A year ago, when he was headed toward unrestricted free agency as a member of the Toronto Maple Leafs, veteran forward Daniel Winnik knew he was going to be traded before the NHL trade deadline.
This year, he was “pretty shocked” when his cell phone rang at 10:45 Sunday night and Toronto Maple Leafs general manager Lou Lamoriello was on the other end.
“He said it was Washington,” Winnik said Monday via conference call. “I wasn’t quite sure if I was going to get traded or where, but I was definitely not expecting to come to the Capitals.”
Winnik said he plans on arriving in Washington on Tuesday night and his availability for the Caps’ game against the Pittsburgh Penguins depends on how quickly his work visa is processed. He said he will “for sure” play in Wednesday night’s game against the Maple Leafs at Verizon Center.
At 6-foot-2, 203 pounds, Winnik is a hard-hitting, left-handed forward who likely will play left wing on a fourth line with center Jay Beagle and right wing Mike Richards. He will also replace Brooks Laich on one of the Capitals’ penalty killing units.
Last season Winnik ranked second among NHL forwards in average shorthanded ice time (3:16). In 56 games for the Leafs this season he has four goals, 10 assists and is a minus-3 while averaging 1:41 in shorthanded ice time.
“I’ve done it since Year One of my career and I take a lot of pride in that,” Winnik said. “I think I do a good job at it and I think it’s kind of been my niche in this league and what’s kept me around at times. I think it’s very rare for a team to be called elite or at the upper echelon of the league without a good penalty kill.”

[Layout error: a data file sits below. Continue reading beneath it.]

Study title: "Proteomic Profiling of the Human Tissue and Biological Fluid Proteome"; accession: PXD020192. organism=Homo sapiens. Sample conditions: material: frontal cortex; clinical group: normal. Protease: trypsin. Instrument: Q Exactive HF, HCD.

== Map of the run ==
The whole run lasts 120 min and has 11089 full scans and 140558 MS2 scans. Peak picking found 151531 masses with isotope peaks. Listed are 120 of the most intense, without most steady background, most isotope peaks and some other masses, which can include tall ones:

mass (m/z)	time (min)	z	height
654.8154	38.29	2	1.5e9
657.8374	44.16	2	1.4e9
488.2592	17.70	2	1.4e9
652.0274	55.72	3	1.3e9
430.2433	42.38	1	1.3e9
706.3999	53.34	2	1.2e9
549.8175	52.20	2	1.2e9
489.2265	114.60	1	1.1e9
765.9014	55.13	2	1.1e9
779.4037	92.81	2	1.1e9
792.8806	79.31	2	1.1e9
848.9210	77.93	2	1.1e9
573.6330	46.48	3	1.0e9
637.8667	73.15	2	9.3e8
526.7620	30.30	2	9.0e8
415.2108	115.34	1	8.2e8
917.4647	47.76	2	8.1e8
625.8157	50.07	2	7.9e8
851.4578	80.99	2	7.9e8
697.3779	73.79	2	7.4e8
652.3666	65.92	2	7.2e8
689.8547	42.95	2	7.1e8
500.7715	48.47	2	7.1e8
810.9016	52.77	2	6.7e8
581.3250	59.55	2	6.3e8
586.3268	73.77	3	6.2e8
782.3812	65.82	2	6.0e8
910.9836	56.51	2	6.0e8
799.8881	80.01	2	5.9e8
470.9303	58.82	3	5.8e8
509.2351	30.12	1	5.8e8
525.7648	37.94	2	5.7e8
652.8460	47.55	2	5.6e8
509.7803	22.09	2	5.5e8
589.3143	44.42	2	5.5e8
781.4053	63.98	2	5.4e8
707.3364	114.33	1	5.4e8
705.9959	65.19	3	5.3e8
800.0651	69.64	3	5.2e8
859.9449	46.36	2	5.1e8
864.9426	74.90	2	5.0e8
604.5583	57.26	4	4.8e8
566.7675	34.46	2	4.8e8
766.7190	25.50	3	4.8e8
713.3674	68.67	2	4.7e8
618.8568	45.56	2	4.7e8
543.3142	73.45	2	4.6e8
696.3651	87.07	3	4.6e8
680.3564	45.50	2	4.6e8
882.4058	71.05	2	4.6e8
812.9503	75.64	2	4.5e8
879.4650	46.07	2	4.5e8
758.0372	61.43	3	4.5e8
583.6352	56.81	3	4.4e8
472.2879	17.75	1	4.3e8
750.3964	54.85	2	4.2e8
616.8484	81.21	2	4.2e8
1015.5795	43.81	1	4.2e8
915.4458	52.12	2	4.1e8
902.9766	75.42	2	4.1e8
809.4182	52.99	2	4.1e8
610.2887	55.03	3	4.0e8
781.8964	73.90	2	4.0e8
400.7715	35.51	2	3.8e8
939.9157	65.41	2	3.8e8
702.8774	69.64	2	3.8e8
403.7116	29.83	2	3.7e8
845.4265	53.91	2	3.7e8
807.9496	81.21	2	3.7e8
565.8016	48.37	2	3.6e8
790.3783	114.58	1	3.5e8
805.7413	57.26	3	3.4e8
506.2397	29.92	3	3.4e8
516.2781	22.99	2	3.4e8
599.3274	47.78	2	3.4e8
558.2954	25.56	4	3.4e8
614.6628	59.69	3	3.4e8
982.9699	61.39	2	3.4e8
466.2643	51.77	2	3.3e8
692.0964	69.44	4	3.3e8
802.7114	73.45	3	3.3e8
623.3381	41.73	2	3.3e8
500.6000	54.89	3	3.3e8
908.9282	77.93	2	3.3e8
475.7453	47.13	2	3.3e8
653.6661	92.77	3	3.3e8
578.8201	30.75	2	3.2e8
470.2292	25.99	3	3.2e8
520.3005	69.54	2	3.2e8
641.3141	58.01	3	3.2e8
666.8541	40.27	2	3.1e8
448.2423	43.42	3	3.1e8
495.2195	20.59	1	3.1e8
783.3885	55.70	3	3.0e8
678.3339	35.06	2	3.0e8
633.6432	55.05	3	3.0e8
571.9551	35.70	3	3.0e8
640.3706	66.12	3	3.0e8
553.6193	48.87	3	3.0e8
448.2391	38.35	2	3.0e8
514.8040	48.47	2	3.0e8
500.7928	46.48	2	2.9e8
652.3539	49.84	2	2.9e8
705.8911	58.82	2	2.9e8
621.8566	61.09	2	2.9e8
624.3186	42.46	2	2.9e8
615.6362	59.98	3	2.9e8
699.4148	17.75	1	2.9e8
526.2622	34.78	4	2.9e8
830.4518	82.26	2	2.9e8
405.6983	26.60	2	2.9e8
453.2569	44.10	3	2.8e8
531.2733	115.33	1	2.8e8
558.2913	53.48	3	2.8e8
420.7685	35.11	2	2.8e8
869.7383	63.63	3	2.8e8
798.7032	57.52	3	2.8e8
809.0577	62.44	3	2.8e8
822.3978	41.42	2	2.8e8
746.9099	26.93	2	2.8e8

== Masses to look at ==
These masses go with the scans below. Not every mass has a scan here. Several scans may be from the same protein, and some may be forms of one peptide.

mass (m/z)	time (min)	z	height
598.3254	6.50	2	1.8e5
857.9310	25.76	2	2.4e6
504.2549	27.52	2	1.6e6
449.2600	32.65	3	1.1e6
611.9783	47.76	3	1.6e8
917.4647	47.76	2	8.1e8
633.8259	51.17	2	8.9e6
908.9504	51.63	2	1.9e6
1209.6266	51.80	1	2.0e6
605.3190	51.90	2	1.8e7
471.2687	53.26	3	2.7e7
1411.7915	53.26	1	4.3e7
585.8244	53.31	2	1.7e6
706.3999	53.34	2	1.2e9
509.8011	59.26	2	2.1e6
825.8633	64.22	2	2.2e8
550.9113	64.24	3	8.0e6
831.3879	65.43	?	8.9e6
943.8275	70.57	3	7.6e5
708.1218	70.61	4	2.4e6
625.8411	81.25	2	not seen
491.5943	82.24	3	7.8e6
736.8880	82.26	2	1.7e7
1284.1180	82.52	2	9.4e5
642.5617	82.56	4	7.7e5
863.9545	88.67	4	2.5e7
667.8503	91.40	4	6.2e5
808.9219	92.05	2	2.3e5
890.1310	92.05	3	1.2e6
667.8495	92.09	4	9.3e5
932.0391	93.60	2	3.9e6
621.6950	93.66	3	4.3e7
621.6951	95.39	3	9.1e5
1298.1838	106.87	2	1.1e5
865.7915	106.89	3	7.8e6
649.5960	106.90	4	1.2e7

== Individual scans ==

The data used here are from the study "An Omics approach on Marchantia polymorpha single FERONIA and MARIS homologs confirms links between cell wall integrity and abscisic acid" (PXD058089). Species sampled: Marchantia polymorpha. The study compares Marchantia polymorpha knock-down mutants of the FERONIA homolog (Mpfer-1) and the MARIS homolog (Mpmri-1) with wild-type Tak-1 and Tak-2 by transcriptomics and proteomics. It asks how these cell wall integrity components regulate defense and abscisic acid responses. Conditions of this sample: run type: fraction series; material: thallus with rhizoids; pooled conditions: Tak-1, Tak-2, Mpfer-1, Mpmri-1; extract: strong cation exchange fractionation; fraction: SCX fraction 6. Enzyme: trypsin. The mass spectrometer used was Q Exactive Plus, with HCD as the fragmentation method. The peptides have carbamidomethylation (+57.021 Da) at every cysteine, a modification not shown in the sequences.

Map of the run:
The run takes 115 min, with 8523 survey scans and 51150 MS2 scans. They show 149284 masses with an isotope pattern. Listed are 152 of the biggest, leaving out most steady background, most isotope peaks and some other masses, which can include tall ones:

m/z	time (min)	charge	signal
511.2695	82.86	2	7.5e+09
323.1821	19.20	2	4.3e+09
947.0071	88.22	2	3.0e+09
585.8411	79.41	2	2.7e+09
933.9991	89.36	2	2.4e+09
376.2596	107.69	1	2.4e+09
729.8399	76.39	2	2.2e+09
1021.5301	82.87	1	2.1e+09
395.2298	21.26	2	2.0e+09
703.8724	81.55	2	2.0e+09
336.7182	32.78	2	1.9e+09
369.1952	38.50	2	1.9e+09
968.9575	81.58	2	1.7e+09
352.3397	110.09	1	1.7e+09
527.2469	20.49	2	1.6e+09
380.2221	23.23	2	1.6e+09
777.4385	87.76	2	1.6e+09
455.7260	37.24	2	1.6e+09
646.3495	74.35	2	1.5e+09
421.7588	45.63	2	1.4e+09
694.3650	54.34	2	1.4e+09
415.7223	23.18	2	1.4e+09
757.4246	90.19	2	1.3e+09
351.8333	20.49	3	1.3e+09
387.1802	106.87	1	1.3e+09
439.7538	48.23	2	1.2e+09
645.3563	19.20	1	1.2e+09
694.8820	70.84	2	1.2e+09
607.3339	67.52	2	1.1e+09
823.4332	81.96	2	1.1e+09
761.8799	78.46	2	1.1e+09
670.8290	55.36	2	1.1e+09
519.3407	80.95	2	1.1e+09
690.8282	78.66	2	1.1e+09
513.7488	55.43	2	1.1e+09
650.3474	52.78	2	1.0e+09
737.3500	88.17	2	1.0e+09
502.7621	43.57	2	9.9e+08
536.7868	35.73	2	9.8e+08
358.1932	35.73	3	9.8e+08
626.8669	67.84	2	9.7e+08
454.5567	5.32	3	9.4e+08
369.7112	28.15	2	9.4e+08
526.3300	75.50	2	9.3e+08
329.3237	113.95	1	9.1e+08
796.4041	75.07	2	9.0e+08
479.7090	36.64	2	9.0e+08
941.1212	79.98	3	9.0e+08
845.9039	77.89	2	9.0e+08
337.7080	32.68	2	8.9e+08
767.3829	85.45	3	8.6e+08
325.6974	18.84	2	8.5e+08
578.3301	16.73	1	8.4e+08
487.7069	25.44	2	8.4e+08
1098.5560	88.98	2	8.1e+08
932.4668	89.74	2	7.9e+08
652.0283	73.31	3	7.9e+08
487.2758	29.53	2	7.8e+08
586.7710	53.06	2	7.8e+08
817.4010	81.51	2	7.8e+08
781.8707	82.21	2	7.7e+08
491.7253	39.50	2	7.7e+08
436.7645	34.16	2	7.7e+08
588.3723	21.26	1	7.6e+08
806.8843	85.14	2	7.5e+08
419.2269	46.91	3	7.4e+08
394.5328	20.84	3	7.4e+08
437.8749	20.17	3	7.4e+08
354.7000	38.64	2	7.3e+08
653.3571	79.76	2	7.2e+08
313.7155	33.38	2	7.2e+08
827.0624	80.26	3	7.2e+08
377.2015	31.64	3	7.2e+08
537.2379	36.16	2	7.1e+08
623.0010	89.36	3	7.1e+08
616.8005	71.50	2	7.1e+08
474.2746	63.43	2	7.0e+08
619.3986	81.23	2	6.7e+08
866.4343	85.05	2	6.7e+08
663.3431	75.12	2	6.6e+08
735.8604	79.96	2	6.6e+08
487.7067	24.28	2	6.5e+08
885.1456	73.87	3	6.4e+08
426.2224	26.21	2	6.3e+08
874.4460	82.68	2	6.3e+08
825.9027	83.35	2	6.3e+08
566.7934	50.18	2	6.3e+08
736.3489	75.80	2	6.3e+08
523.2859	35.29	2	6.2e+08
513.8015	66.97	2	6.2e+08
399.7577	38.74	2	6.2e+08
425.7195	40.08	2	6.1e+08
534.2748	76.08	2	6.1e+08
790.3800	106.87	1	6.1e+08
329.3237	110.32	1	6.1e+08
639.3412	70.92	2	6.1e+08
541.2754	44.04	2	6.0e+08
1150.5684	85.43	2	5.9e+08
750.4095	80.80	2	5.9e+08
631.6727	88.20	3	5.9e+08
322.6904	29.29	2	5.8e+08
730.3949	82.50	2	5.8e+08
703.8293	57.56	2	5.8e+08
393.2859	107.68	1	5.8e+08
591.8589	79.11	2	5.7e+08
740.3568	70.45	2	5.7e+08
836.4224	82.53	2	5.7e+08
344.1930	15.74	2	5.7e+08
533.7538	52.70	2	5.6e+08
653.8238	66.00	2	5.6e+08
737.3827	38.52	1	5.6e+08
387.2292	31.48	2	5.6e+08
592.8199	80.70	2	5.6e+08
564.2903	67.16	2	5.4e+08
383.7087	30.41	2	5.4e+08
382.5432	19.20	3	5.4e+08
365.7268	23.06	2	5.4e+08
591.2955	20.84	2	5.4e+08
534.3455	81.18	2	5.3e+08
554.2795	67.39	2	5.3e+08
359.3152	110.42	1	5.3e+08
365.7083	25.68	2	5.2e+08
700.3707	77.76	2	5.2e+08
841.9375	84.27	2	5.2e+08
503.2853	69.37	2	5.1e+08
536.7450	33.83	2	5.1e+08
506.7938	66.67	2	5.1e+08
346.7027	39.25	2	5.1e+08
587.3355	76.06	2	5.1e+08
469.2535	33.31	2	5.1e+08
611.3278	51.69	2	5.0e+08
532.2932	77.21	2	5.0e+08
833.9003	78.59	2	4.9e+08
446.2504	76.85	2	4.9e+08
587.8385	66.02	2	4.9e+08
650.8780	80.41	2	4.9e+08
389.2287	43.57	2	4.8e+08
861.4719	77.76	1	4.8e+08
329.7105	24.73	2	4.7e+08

Winnik said he thinks going from the last-place Maple Leafs to the first-place Capitals will help “revitalize” his play.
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“It brings more meaning to the games, that’s for sure,” Winnik said. “It’s nothing against what we’ve been through in Toronto, but you kind of try to play spoiler when you’re out of the playoffs, like we have been in Toronto. Coming to a team that’s in a pretty cushy playoff position, you always just want to keep playing better and winning more games so we finish first in the East and hopefully win the Presidents’ Trophy as well.”
As a late-season rental with the Penguins last season, Winnik managed two goals and seven assists in 21 games but was a minus-6 in five playoff games as the Pens were eliminated in five games by the Rangers.
Winnik seems to think there will be a different ending to this season, saying he sees the Caps as legitimate Stanley Cup contenders.
“I do, yeah,” he said. “I think it’s hard to predict who’s going to be Cup contenders based off of where you were seeded and playing. The last two years in Anaheim we were one of the best regular-season teams and we just didn’t make it there.
“Arguably, you could say that was the case for (the Ducks) last year and they didn’t make it. The playoffs are tough. You don’t know what to expect. But I think this is probably the deepest roster the organization has had, and that’s going to bode well. Not just that, goaltending goes a long way in playoffs, and if (Braden) Holtby just maintains that play, it should do us good.”